Coy and her legacy will regain attention during this sesquicentennial year at Colorado State. Already, Loomis Avenue runs into the north side of campus, and the Glover Building, former site of CSU’s Veterinary Teaching Hospital, sits near the Oval; they are reminders of two initial graduates. Now Coy will have a marker: The University will rename East Drive, which runs alongside the Administration Building, as “Libbie Coy Way.” And this Founders Day, on Feb. 11, 2020, the 150th anniversary of the University’s official founding, Coy will posthumously receive the Founders Day Medal for embodying the institution’s values and its work in teaching, research, and service.
When she signed up at the college, Coy was the oldest daughter of a Fort Collins pioneer family. Her father was a civically engaged farmer who belonged to the local Grange, served twice as a county commissioner, and ran unsuccessfully for governor in 1890. Her fellow alumni had somewhat similar backgrounds: Glover was a farm kid from Longmont, Colorado, who later became a veterinarian and a seminal figure in the college veterinary school, now ranked the No. 3 program in the nation. Loomis was the son of an early Fort Collins banker who later became a prosperous area farmer. All three were the first in their families to attend college.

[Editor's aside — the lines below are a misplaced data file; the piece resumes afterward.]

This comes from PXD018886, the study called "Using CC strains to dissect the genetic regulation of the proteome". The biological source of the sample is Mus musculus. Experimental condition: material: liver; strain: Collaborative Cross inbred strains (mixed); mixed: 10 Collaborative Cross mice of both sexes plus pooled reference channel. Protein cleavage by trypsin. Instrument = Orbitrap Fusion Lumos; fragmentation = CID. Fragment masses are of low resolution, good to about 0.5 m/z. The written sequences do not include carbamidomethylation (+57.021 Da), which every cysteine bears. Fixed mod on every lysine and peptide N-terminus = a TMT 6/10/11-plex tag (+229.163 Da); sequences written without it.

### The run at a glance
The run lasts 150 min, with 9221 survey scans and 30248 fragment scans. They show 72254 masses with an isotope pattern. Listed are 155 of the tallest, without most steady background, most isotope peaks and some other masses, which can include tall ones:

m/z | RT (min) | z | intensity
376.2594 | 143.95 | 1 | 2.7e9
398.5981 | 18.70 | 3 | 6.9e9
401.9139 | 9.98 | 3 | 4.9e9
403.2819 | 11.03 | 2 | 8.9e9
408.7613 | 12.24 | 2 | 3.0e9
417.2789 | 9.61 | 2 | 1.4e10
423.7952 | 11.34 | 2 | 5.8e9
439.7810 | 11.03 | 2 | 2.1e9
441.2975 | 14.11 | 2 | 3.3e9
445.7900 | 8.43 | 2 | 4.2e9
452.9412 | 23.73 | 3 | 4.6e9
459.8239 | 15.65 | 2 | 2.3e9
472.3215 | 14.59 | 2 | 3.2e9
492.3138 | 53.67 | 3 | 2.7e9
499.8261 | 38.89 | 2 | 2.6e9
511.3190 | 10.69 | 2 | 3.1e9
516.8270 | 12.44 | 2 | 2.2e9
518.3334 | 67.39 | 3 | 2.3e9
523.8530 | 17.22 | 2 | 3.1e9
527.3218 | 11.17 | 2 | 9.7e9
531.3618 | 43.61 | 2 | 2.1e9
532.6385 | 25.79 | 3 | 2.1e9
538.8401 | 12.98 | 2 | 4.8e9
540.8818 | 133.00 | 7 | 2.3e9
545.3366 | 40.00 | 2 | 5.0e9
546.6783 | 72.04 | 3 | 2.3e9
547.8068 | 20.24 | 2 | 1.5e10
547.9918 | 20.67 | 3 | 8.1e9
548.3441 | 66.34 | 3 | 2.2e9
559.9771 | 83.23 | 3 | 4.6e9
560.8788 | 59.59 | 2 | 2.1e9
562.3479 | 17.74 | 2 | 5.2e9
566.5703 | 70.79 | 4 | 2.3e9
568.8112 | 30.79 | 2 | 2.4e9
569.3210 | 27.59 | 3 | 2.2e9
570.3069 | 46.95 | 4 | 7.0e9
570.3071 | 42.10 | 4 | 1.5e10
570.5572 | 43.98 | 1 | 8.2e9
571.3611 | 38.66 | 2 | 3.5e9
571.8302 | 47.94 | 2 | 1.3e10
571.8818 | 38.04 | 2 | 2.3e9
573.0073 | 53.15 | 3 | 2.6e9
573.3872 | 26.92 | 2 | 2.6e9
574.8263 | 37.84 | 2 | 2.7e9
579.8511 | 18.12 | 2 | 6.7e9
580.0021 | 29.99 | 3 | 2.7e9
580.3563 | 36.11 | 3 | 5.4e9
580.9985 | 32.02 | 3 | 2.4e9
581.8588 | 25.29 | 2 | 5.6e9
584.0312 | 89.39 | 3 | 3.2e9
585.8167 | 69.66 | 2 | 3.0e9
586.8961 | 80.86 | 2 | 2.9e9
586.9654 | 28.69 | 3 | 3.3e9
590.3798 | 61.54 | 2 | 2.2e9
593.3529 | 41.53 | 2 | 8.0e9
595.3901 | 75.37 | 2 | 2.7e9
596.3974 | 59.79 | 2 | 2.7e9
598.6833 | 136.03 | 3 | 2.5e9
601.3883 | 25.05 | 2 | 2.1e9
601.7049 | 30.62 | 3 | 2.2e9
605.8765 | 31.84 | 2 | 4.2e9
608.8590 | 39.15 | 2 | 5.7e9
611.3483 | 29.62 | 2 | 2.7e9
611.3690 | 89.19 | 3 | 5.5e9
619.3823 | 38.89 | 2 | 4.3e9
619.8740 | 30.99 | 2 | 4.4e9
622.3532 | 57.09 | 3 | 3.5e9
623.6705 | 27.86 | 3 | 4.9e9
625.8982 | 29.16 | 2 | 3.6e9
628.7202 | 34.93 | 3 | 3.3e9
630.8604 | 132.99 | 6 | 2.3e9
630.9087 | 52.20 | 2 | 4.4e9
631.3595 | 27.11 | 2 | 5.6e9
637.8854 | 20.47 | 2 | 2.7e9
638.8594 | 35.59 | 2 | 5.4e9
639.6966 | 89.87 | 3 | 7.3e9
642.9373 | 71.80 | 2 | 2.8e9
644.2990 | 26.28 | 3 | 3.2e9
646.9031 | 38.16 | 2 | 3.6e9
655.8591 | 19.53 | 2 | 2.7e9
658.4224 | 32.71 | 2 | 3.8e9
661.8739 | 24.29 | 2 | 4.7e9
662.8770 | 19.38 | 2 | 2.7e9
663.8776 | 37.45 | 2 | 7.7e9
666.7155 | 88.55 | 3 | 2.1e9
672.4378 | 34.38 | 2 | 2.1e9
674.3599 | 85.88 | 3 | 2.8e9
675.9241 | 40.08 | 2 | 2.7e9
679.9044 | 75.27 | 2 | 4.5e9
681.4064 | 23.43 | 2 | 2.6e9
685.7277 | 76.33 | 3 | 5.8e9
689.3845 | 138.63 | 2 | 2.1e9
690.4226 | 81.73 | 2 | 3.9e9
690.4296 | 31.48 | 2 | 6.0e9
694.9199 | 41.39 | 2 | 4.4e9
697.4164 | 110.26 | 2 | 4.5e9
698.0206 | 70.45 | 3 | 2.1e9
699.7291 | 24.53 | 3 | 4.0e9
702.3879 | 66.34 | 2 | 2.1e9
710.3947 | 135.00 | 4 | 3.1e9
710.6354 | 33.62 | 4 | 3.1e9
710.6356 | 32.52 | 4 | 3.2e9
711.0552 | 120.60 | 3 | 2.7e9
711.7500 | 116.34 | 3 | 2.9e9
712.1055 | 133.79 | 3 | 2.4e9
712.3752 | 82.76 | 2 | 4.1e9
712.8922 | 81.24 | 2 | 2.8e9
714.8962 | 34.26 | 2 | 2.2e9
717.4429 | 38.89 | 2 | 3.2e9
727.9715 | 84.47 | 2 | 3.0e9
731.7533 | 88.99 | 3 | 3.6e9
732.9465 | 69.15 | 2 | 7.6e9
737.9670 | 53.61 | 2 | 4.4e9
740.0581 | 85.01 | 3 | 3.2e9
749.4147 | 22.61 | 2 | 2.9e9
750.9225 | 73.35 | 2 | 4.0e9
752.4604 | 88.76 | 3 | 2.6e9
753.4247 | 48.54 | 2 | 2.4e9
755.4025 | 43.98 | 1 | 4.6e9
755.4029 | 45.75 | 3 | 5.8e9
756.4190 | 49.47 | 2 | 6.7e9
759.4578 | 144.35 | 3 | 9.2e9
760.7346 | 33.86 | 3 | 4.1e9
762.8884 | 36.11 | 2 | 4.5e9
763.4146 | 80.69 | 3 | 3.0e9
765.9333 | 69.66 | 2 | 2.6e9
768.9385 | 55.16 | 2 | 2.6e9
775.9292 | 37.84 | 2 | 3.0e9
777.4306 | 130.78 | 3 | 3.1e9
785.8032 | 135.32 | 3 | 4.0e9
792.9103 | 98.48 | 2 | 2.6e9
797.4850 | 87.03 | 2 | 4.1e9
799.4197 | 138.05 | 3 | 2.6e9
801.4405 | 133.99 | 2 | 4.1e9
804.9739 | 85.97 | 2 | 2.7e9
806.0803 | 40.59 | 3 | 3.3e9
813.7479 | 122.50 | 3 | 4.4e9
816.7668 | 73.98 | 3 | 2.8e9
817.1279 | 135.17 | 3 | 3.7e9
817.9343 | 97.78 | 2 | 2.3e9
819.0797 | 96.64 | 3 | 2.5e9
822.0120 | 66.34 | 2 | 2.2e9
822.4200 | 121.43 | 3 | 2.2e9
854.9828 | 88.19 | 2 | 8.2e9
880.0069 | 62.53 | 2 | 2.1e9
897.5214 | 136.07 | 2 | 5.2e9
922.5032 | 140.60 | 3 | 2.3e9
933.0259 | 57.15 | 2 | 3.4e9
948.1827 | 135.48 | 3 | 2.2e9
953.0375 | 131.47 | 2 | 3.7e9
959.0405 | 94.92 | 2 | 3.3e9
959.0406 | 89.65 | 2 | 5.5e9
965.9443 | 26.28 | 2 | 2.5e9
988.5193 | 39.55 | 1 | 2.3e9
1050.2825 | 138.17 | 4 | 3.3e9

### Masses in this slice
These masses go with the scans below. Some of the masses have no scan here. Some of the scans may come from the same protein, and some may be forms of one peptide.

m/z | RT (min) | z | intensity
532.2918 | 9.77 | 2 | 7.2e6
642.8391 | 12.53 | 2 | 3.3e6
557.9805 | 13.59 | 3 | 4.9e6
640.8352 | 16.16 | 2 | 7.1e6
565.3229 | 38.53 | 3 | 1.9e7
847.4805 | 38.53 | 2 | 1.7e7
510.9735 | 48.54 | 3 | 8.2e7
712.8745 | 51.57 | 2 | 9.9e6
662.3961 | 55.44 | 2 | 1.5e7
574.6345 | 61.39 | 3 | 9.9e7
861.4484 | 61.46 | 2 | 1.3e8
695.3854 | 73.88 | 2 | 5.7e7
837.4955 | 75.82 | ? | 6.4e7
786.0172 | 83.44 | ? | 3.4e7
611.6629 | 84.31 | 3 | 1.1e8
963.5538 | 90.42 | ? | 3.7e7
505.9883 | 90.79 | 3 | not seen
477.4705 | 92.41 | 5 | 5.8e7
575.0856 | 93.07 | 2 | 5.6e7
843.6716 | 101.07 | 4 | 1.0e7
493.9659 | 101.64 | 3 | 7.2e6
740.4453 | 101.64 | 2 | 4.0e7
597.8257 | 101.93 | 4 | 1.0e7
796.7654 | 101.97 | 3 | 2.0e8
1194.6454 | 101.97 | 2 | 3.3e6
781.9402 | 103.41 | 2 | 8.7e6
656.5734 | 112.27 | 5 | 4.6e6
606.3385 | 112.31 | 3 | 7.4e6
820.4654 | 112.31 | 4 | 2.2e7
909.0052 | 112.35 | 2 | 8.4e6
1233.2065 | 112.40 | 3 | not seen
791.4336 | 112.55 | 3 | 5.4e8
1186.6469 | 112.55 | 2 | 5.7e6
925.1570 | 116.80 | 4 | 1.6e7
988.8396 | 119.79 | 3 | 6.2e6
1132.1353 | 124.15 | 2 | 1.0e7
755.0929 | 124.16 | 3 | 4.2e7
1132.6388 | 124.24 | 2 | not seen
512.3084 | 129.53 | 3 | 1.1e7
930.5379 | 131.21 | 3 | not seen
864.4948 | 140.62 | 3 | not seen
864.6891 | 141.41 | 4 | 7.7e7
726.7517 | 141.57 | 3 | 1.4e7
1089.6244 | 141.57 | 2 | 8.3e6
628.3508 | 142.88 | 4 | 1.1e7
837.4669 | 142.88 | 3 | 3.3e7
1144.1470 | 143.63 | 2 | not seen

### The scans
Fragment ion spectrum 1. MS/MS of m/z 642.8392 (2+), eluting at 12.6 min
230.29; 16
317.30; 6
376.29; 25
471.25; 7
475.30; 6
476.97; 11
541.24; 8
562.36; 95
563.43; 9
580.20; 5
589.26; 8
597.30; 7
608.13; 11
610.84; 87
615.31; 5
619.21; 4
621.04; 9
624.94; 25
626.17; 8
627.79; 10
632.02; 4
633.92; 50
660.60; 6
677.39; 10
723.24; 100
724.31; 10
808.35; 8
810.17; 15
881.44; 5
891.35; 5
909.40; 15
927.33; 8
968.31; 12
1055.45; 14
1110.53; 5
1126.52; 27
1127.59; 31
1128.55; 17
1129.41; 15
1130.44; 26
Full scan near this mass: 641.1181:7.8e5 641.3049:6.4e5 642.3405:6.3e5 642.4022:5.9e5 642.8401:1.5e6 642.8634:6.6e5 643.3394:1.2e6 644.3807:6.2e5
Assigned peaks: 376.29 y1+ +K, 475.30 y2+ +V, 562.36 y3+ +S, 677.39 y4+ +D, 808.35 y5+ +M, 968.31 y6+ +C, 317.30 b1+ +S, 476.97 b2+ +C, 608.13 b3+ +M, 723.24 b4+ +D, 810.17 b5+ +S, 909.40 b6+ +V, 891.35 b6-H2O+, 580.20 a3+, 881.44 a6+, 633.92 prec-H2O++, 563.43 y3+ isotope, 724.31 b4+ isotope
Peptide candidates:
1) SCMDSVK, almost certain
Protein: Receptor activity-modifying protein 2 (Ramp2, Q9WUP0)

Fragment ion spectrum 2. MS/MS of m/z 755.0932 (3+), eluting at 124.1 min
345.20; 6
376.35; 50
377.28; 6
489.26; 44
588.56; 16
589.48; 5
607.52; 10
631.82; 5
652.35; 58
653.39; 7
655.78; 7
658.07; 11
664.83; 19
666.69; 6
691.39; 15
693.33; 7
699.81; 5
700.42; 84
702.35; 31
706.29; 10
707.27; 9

They also were among the first Coloradans to benefit from the Morrill Act of 1862. Signed by President Abraham Lincoln during the throes of the Civil War, the Morrill Act granted public lands to each state; proceeds from the sale and long-term management of those lands provided operating funds for public colleges and universities designed to educate the children of farmers and other working classes. It was a revolutionary concept that democratized higher education, previously the exclusive province of the elite and wealthy classes, and transformed traditional university curricula with the specific aim of driving scientific discovery and quality of life. The Morrill Act describes land-grant colleges this way: